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DVD Forum Issues Guidelines for DVD Digital Interfacing  Print E-mail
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Written by Richard Elen   
Tuesday, 01 January 2002

Until now, a major gripe with DVD-Audio players among consumers and manufacturers alike has been the lack of a high-resolution digital output, in particular for audio. Copy protection issues have led to the majority of manufacturers (with a small number of exceptions) limiting their digital output capability to "CD-quality": 44.1 or 48 kHz sampling, while the DVD-Audio specification allows for superior quality sample rates, up to 192 kHz.

As a result, consumers have had to rely on the digital converters built into the player, which are not always as good as they could be and are certainly not in the same league as external converters or those in a good receiver.

Analog interfaces – not always present on a receiver in this digital age – have been required, with their attendant multiple cable runs and inconvenience. In addition, several features have often had to be duplicated between the player and the receiver, such as Dolby and DTS decoding, and bass management – all of which potentially add to the likelihood of misadjustment in the living room.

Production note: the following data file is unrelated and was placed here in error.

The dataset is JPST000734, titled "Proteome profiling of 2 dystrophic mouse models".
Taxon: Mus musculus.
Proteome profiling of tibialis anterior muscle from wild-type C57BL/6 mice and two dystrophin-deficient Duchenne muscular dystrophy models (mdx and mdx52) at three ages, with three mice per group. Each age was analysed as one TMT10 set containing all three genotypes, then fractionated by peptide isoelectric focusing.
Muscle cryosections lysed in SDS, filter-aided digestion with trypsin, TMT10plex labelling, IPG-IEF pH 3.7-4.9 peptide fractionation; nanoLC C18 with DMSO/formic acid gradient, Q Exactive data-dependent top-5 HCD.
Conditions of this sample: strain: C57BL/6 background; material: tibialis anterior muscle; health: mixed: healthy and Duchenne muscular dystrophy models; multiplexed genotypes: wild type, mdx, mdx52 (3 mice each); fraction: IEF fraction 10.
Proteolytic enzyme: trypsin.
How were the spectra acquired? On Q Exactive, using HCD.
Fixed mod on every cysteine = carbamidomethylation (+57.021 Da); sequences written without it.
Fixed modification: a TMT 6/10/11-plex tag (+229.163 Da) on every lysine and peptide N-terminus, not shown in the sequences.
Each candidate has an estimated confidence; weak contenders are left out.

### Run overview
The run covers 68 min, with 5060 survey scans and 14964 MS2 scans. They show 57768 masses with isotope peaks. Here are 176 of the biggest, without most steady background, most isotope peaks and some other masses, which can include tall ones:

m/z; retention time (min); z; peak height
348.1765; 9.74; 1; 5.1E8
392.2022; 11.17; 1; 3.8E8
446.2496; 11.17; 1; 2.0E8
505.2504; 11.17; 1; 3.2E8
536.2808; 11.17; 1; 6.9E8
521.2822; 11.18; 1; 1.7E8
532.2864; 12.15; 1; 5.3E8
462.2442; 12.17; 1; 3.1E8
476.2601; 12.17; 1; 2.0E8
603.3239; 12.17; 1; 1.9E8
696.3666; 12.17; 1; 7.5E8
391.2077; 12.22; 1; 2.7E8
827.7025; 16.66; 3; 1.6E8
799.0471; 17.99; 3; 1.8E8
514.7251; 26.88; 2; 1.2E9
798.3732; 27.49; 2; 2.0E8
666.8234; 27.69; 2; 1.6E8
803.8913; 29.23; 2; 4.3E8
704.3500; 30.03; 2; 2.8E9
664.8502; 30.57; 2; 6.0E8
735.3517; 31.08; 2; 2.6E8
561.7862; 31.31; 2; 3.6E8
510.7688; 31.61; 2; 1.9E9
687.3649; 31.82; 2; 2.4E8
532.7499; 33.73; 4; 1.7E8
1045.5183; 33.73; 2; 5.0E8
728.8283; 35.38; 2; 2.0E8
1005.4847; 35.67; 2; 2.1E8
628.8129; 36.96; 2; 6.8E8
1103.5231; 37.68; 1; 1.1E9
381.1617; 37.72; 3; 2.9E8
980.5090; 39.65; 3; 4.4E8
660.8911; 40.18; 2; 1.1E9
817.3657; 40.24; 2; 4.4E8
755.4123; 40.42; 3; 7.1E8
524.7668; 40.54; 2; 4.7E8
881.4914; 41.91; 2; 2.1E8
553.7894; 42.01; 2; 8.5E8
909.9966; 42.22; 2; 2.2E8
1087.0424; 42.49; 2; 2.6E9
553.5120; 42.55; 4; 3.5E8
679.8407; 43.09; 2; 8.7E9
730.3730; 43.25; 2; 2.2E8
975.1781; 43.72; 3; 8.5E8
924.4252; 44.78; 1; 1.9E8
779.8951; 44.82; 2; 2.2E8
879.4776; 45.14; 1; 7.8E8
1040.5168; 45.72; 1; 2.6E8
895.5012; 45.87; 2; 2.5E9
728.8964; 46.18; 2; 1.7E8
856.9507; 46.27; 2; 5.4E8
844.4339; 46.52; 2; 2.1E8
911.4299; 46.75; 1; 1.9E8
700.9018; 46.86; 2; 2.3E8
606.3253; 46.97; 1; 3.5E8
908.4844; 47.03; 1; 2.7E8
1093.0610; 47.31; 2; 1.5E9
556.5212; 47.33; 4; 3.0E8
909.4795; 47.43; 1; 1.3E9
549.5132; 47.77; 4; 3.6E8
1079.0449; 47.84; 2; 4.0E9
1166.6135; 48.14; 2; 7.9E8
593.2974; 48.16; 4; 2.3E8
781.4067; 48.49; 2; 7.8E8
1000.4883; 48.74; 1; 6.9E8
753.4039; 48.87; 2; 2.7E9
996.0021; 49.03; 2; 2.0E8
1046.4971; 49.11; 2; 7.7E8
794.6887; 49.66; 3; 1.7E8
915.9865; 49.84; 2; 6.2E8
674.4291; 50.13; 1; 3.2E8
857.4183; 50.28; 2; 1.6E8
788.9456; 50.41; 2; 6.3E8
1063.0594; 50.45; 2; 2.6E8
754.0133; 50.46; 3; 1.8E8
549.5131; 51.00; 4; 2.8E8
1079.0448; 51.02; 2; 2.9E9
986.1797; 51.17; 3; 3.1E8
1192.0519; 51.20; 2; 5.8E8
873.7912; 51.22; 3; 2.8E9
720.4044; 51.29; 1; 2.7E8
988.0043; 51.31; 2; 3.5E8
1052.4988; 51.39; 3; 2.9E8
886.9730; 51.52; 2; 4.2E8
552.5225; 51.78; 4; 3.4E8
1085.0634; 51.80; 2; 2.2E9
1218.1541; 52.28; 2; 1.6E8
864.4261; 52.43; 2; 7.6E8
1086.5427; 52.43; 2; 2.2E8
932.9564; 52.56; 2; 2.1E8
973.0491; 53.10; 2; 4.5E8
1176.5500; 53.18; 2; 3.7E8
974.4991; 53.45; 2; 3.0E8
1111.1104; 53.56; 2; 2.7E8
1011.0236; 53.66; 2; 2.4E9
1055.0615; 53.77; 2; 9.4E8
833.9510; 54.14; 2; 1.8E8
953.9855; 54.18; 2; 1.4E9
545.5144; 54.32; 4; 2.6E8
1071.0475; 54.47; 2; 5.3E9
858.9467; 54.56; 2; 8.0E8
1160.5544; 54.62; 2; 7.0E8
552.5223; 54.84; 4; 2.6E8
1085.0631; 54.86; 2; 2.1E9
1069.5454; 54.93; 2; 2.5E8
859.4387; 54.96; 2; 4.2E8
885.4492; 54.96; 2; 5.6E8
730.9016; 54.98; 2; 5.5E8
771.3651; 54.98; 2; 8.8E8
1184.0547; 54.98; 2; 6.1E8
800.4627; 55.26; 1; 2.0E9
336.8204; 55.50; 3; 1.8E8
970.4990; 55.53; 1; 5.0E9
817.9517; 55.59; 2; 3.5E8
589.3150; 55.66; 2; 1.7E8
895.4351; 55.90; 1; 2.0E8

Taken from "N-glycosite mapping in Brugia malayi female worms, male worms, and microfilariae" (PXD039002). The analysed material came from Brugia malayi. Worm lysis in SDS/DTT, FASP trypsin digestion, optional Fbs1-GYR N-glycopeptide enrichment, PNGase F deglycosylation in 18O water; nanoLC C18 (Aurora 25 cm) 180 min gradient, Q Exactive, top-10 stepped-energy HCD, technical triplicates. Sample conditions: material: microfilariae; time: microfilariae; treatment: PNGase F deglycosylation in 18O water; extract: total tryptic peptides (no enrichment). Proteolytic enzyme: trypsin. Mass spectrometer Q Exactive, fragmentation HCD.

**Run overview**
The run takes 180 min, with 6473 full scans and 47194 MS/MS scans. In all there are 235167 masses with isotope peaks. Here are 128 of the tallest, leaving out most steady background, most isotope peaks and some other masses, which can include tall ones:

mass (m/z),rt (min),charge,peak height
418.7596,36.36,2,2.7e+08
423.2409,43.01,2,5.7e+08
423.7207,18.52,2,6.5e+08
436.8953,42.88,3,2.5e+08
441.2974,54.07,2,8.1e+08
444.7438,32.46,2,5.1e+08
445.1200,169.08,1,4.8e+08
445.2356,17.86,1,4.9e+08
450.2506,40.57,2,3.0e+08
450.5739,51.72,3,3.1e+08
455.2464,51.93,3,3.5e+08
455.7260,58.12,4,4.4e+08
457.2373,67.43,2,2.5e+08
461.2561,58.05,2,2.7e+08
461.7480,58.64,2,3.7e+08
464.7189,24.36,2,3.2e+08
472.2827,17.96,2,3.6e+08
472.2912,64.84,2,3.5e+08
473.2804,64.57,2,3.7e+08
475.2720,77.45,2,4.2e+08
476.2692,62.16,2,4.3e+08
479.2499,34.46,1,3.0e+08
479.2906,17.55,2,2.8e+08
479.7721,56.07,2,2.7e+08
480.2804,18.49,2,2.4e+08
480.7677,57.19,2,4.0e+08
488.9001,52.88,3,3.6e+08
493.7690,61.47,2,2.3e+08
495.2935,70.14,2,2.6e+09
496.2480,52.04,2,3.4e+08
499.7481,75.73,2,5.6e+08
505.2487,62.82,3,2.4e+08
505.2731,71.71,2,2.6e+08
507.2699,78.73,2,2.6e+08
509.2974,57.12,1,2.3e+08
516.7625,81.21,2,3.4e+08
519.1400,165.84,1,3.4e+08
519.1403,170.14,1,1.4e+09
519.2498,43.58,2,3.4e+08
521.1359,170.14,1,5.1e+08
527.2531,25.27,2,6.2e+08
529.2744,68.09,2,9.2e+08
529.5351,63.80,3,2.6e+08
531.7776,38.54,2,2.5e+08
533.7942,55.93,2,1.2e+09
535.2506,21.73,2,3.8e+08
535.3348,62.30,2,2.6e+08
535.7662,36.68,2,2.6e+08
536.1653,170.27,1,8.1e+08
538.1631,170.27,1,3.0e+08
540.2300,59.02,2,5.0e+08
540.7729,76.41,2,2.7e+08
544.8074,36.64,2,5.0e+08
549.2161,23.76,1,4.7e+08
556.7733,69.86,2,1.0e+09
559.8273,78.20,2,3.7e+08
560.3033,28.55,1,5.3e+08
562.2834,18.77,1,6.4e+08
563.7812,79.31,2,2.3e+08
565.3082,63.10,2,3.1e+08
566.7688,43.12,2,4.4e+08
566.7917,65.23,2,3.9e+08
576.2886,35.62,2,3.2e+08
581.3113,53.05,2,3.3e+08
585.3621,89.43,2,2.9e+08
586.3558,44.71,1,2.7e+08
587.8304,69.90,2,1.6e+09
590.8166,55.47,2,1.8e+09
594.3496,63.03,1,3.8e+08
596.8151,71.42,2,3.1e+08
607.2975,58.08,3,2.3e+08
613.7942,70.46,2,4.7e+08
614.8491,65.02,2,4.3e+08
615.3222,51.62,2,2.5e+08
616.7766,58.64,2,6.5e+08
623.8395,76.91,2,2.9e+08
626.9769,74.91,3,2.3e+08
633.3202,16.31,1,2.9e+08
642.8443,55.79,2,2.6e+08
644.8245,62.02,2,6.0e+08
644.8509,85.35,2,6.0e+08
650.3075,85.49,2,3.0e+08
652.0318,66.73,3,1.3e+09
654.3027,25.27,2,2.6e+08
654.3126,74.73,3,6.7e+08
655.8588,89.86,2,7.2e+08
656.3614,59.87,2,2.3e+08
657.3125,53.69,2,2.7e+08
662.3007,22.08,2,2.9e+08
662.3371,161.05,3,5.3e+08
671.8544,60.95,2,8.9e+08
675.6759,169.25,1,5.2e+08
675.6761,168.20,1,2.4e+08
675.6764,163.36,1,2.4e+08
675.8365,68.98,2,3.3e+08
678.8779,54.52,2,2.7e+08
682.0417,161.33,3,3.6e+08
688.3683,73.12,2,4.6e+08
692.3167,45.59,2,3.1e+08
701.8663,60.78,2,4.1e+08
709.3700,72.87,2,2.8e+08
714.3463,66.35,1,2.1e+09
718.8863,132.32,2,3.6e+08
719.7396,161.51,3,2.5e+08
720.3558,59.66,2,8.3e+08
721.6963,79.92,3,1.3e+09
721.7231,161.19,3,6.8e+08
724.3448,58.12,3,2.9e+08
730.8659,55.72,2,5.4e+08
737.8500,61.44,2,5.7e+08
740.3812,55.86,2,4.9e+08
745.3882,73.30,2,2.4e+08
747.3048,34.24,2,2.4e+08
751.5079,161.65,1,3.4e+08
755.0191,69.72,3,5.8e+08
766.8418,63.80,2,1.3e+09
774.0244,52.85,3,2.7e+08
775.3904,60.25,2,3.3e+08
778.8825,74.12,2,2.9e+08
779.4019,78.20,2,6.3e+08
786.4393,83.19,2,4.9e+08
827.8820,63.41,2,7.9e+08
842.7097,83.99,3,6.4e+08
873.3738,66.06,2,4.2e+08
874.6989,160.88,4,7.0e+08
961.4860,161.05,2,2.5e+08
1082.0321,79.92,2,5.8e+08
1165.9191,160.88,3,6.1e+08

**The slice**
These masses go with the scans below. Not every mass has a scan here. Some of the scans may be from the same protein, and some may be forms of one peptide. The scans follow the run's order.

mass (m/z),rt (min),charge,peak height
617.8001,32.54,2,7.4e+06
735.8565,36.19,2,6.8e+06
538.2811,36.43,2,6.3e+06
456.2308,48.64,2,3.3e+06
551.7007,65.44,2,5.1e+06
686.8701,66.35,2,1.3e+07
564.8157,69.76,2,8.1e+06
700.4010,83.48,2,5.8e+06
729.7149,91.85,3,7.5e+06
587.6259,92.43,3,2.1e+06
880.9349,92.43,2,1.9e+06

When DVD-Audio was launched, it was suggested that while the first generation of players would not offer digital output capability, primarily due to the lack of agreement at the time on copy protection, later players would use IEEE 1394 (alternatively known as "FireWire" or "iLink") to deliver both audio and video to external processors, converters and other devices. In a 129-page document, published last September and revised the following month, entitled "Guideline of Transmission and Control for DVD-Video/Audio through IEEE1394 Bus", the DVD Forum has finally unveiled the protocols that will make possible a new generation of high-resolution digital converters and other digital signal processors. It also gives the DVD-Audio standard an edge over the competing Sony/Philips Super Audio CD format, where no plans have been announced to permit digital interfacing (although one manufacturer, Sharp, offers a very high-end separate SACD player and digital amplifier with a digital link between them).